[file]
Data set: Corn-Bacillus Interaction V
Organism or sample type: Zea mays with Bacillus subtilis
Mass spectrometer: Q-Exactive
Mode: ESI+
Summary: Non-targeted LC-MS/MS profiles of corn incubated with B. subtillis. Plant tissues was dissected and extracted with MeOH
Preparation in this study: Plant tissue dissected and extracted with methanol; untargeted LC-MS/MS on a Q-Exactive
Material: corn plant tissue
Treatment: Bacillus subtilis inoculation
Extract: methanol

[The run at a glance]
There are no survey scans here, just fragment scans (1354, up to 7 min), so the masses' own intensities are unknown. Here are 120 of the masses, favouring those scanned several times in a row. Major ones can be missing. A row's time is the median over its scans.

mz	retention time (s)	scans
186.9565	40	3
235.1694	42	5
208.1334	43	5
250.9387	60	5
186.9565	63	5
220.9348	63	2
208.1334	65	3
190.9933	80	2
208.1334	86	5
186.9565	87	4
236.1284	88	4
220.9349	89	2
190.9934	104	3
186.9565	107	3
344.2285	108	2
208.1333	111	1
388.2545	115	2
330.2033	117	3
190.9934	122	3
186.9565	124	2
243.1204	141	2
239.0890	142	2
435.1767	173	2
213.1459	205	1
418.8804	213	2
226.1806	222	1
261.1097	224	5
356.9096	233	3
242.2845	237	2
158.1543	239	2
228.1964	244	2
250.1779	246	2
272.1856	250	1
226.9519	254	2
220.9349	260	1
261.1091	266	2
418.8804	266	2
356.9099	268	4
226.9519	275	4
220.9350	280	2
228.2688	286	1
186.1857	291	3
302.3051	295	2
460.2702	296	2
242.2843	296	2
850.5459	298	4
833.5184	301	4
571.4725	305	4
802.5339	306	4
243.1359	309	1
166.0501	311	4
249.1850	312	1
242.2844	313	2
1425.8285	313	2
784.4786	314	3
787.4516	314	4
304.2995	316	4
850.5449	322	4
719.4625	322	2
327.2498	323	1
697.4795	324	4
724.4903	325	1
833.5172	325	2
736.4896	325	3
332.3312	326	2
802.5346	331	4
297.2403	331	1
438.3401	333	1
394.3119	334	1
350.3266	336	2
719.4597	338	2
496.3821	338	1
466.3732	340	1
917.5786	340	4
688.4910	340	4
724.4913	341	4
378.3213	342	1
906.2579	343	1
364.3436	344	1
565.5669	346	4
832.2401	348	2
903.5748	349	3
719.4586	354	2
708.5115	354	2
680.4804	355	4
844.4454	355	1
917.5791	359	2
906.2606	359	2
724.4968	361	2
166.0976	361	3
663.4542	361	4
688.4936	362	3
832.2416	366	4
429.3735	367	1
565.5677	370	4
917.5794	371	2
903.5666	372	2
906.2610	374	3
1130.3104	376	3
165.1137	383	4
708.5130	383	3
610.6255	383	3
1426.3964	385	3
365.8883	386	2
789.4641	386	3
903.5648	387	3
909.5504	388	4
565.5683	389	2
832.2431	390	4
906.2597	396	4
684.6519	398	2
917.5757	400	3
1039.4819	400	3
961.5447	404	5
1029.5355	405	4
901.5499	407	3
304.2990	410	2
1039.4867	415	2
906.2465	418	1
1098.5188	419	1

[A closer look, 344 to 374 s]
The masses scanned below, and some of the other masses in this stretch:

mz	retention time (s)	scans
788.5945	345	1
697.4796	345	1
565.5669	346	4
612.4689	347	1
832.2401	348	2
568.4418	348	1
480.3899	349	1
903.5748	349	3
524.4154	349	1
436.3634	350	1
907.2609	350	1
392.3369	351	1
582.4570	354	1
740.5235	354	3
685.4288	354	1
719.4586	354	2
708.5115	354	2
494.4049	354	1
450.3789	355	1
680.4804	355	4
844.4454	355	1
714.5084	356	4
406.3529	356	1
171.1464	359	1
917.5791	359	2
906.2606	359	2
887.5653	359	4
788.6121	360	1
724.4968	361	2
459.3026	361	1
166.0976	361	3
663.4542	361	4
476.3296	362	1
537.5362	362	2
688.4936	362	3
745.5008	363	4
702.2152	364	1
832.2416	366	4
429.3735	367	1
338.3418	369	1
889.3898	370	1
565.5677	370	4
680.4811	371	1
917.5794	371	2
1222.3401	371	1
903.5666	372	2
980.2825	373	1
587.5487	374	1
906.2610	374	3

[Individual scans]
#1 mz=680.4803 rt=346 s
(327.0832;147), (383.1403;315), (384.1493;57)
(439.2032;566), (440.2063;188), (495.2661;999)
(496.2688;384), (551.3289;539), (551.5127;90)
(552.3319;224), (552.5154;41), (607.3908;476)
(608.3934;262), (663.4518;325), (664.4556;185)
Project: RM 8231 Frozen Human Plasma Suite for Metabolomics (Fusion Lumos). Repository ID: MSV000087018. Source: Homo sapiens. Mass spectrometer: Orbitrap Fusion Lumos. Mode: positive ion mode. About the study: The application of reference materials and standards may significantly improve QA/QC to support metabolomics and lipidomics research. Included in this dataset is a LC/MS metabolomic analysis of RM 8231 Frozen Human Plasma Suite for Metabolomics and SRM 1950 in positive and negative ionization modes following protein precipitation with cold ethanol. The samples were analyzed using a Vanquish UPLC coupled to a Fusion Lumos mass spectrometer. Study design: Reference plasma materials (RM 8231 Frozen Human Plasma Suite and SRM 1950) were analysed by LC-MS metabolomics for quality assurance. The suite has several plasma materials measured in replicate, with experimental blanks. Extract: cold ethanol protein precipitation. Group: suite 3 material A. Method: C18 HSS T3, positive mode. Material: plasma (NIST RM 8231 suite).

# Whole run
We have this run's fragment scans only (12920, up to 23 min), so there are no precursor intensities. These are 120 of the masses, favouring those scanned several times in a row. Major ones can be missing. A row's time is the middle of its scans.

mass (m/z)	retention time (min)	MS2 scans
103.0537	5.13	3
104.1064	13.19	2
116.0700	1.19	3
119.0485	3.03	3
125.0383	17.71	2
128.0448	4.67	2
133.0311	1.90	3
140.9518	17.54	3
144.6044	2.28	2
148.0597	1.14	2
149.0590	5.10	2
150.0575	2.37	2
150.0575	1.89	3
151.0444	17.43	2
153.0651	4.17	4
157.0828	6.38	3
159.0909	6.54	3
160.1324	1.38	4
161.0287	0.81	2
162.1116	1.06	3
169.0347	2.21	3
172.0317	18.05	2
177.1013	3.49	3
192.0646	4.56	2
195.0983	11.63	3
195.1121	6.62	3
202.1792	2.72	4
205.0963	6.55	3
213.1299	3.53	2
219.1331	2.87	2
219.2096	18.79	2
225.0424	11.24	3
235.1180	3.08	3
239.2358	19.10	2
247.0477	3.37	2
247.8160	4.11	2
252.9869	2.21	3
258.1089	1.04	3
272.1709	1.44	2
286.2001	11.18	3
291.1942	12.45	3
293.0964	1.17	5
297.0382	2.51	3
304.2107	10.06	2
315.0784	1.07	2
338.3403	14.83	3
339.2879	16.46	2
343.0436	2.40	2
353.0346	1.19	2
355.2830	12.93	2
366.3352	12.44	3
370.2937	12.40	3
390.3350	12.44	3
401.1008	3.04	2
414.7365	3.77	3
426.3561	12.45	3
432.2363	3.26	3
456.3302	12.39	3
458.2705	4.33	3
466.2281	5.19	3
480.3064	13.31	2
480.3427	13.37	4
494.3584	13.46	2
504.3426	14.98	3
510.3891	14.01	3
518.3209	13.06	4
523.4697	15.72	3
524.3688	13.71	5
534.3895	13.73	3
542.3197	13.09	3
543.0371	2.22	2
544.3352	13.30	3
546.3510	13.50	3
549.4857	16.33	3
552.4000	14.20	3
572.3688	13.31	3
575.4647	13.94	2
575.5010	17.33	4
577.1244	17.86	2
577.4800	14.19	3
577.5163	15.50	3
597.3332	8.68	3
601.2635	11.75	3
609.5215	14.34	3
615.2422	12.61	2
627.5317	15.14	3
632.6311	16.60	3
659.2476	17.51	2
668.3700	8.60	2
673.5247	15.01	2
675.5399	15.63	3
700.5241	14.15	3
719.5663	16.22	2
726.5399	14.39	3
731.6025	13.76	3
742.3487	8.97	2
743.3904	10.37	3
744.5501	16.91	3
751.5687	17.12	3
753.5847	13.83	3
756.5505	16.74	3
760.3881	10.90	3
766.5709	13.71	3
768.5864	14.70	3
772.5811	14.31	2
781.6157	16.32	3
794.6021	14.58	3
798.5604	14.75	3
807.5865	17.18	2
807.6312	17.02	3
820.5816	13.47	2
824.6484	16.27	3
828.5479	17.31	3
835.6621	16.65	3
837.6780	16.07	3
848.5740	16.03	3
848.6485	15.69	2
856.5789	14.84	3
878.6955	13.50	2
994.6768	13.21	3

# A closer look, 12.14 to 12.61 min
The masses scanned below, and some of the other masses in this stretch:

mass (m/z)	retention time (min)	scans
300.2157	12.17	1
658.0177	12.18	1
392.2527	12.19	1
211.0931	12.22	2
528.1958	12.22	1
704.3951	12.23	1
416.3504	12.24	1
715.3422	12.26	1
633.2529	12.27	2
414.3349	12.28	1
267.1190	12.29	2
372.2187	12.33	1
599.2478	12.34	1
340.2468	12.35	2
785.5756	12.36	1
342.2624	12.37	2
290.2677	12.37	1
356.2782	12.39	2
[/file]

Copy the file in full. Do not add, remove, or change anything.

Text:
Data set: Corn-Bacillus Interaction V
Organism or sample type: Zea mays with Bacillus subtilis
Mass spectrometer: Q-Exactive
Mode: ESI+
Summary: Non-targeted LC-MS/MS profiles of corn incubated with B. subtillis. Plant tissues was dissected and extracted with MeOH
Preparation in this study: Plant tissue dissected and extracted with methanol; untargeted LC-MS/MS on a Q-Exactive
Material: corn plant tissue
Treatment: Bacillus subtilis inoculation
Extract: methanol

[The run at a glance]
There are no survey scans here, just fragment scans (1354, up to 7 min), so the masses' own intensities are unknown. Here are 120 of the masses, favouring those scanned several times in a row. Major ones can be missing. A row's time is the median over its scans.

mz	retention time (s)	scans
186.9565	40	3
235.1694	42	5
208.1334	43	5
250.9387	60	5
186.9565	63	5
220.9348	63	2
208.1334	65	3
190.9933	80	2
208.1334	86	5
186.9565	87	4
236.1284	88	4
220.9349	89	2
190.9934	104	3
186.9565	107	3
344.2285	108	2
208.1333	111	1
388.2545	115	2
330.2033	117	3
190.9934	122	3
186.9565	124	2
243.1204	141	2
239.0890	142	2
435.1767	173	2
213.1459	205	1
418.8804	213	2
226.1806	222	1
261.1097	224	5
356.9096	233	3
242.2845	237	2
158.1543	239	2
228.1964	244	2
250.1779	246	2
272.1856	250	1
226.9519	254	2
220.9349	260	1
261.1091	266	2
418.8804	266	2
356.9099	268	4
226.9519	275	4
220.9350	280	2
228.2688	286	1
186.1857	291	3
302.3051	295	2
460.2702	296	2
242.2843	296	2
850.5459	298	4
833.5184	301	4
571.4725	305	4
802.5339	306	4
243.1359	309	1
166.0501	311	4
249.1850	312	1
242.2844	313	2
1425.8285	313	2
784.4786	314	3
787.4516	314	4
304.2995	316	4
850.5449	322	4
719.4625	322	2
327.2498	323	1
697.4795	324	4
724.4903	325	1
833.5172	325	2
736.4896	325	3
332.3312	326	2
802.5346	331	4
297.2403	331	1
438.3401	333	1
394.3119	334	1
350.3266	336	2
719.4597	338	2
496.3821	338	1
466.3732	340	1
917.5786	340	4
688.4910	340	4
724.4913	341	4
378.3213	342	1
906.2579	343	1
364.3436	344	1
565.5669	346	4
832.2401	348	2
903.5748	349	3
719.4586	354	2
708.5115	354	2
680.4804	355	4
844.4454	355	1
917.5791	359	2
906.2606	359	2
724.4968	361	2
166.0976	361	3
663.4542	361	4
688.4936	362	3
832.2416	366	4
429.3735	367	1
565.5677	370	4
917.5794	371	2
903.5666	372	2
906.2610	374	3
1130.3104	376	3
165.1137	383	4
708.5130	383	3
610.6255	383	3
1426.3964	385	3
365.8883	386	2
789.4641	386	3
903.5648	387	3
909.5504	388	4
565.5683	389	2
832.2431	390	4
906.2597	396	4
684.6519	398	2
917.5757	400	3
1039.4819	400	3
961.5447	404	5
1029.5355	405	4
901.5499	407	3
304.2990	410	2
1039.4867	415	2
906.2465	418	1
1098.5188	419	1

[A closer look, 344 to 374 s]
The masses scanned below, and some of the other masses in this stretch:

mz	retention time (s)	scans
788.5945	345	1
697.4796	345	1
565.5669	346	4
612.4689	347	1
832.2401	348	2
568.4418	348	1
480.3899	349	1
903.5748	349	3
524.4154	349	1
436.3634	350	1
907.2609	350	1
392.3369	351	1
582.4570	354	1
740.5235	354	3
685.4288	354	1
719.4586	354	2
708.5115	354	2
494.4049	354	1
450.3789	355	1
680.4804	355	4
844.4454	355	1
714.5084	356	4
406.3529	356	1
171.1464	359	1
917.5791	359	2
906.2606	359	2
887.5653	359	4
788.6121	360	1
724.4968	361	2
459.3026	361	1
166.0976	361	3
663.4542	361	4
476.3296	362	1
537.5362	362	2
688.4936	362	3
745.5008	363	4
702.2152	364	1
832.2416	366	4
429.3735	367	1
338.3418	369	1
889.3898	370	1
565.5677	370	4
680.4811	371	1
917.5794	371	2
1222.3401	371	1
903.5666	372	2
980.2825	373	1
587.5487	374	1
906.2610	374	3

[Individual scans]
#1 mz=680.4803 rt=346 s
(327.0832;147), (383.1403;315), (384.1493;57)
(439.2032;566), (440.2063;188), (495.2661;999)
(496.2688;384), (551.3289;539), (551.5127;90)
(552.3319;224), (552.5154;41), (607.3908;476)
(608.3934;262), (663.4518;325), (664.4556;185)
Project: RM 8231 Frozen Human Plasma Suite for Metabolomics (Fusion Lumos). Repository ID: MSV000087018. Source: Homo sapiens. Mass spectrometer: Orbitrap Fusion Lumos. Mode: positive ion mode. About the study: The application of reference materials and standards may significantly improve QA/QC to support metabolomics and lipidomics research. Included in this dataset is a LC/MS metabolomic analysis of RM 8231 Frozen Human Plasma Suite for Metabolomics and SRM 1950 in positive and negative ionization modes following protein precipitation with cold ethanol. The samples were analyzed using a Vanquish UPLC coupled to a Fusion Lumos mass spectrometer. Study design: Reference plasma materials (RM 8231 Frozen Human Plasma Suite and SRM 1950) were analysed by LC-MS metabolomics for quality assurance. The suite has several plasma materials measured in replicate, with experimental blanks. Extract: cold ethanol protein precipitation. Group: suite 3 material A. Method: C18 HSS T3, positive mode. Material: plasma (NIST RM 8231 suite).

# Whole run
We have this run's fragment scans only (12920, up to 23 min), so there are no precursor intensities. These are 120 of the masses, favouring those scanned several times in a row. Major ones can be missing. A row's time is the middle of its scans.

mass (m/z)	retention time (min)	MS2 scans
103.0537	5.13	3
104.1064	13.19	2
116.0700	1.19	3
119.0485	3.03	3
125.0383	17.71	2
128.0448	4.67	2
133.0311	1.90	3
140.9518	17.54	3
144.6044	2.28	2
148.0597	1.14	2
149.0590	5.10	2
150.0575	2.37	2
150.0575	1.89	3
151.0444	17.43	2
153.0651	4.17	4
157.0828	6.38	3
159.0909	6.54	3
160.1324	1.38	4
161.0287	0.81	2
162.1116	1.06	3
169.0347	2.21	3
172.0317	18.05	2
177.1013	3.49	3
192.0646	4.56	2
195.0983	11.63	3
195.1121	6.62	3
202.1792	2.72	4
205.0963	6.55	3
213.1299	3.53	2
219.1331	2.87	2
219.2096	18.79	2
225.0424	11.24	3
235.1180	3.08	3
239.2358	19.10	2
247.0477	3.37	2
247.8160	4.11	2
252.9869	2.21	3
258.1089	1.04	3
272.1709	1.44	2
286.2001	11.18	3
291.1942	12.45	3
293.0964	1.17	5
297.0382	2.51	3
304.2107	10.06	2
315.0784	1.07	2
338.3403	14.83	3
339.2879	16.46	2
343.0436	2.40	2
353.0346	1.19	2
355.2830	12.93	2
366.3352	12.44	3
370.2937	12.40	3
390.3350	12.44	3
401.1008	3.04	2
414.7365	3.77	3
426.3561	12.45	3
432.2363	3.26	3
456.3302	12.39	3
458.2705	4.33	3
466.2281	5.19	3
480.3064	13.31	2
480.3427	13.37	4
494.3584	13.46	2
504.3426	14.98	3
510.3891	14.01	3
518.3209	13.06	4
523.4697	15.72	3
524.3688	13.71	5
534.3895	13.73	3
542.3197	13.09	3
543.0371	2.22	2
544.3352	13.30	3
546.3510	13.50	3
549.4857	16.33	3
552.4000	14.20	3
572.3688	13.31	3
575.4647	13.94	2
575.5010	17.33	4
577.1244	17.86	2
577.4800	14.19	3
577.5163	15.50	3
597.3332	8.68	3
601.2635	11.75	3
609.5215	14.34	3
615.2422	12.61	2
627.5317	15.14	3
632.6311	16.60	3
659.2476	17.51	2
668.3700	8.60	2
673.5247	15.01	2
675.5399	15.63	3
700.5241	14.15	3
719.5663	16.22	2
726.5399	14.39	3
731.6025	13.76	3
742.3487	8.97	2
743.3904	10.37	3
744.5501	16.91	3
751.5687	17.12	3
753.5847	13.83	3
756.5505	16.74	3
760.3881	10.90	3
766.5709	13.71	3
768.5864	14.70	3
772.5811	14.31	2
781.6157	16.32	3
794.6021	14.58	3
798.5604	14.75	3
807.5865	17.18	2
807.6312	17.02	3
820.5816	13.47	2
824.6484	16.27	3
828.5479	17.31	3
835.6621	16.65	3
837.6780	16.07	3
848.5740	16.03	3
848.6485	15.69	2
856.5789	14.84	3
878.6955	13.50	2
994.6768	13.21	3

# A closer look, 12.14 to 12.61 min
The masses scanned below, and some of the other masses in this stretch:

mass (m/z)	retention time (min)	scans
300.2157	12.17	1
658.0177	12.18	1
392.2527	12.19	1
211.0931	12.22	2
528.1958	12.22	1
704.3951	12.23	1
416.3504	12.24	1
715.3422	12.26	1
633.2529	12.27	2
414.3349	12.28	1
267.1190	12.29	2
372.2187	12.33	1
599.2478	12.34	1
340.2468	12.35	2
785.5756	12.36	1
342.2624	12.37	2
290.2677	12.37	1
356.2782	12.39	2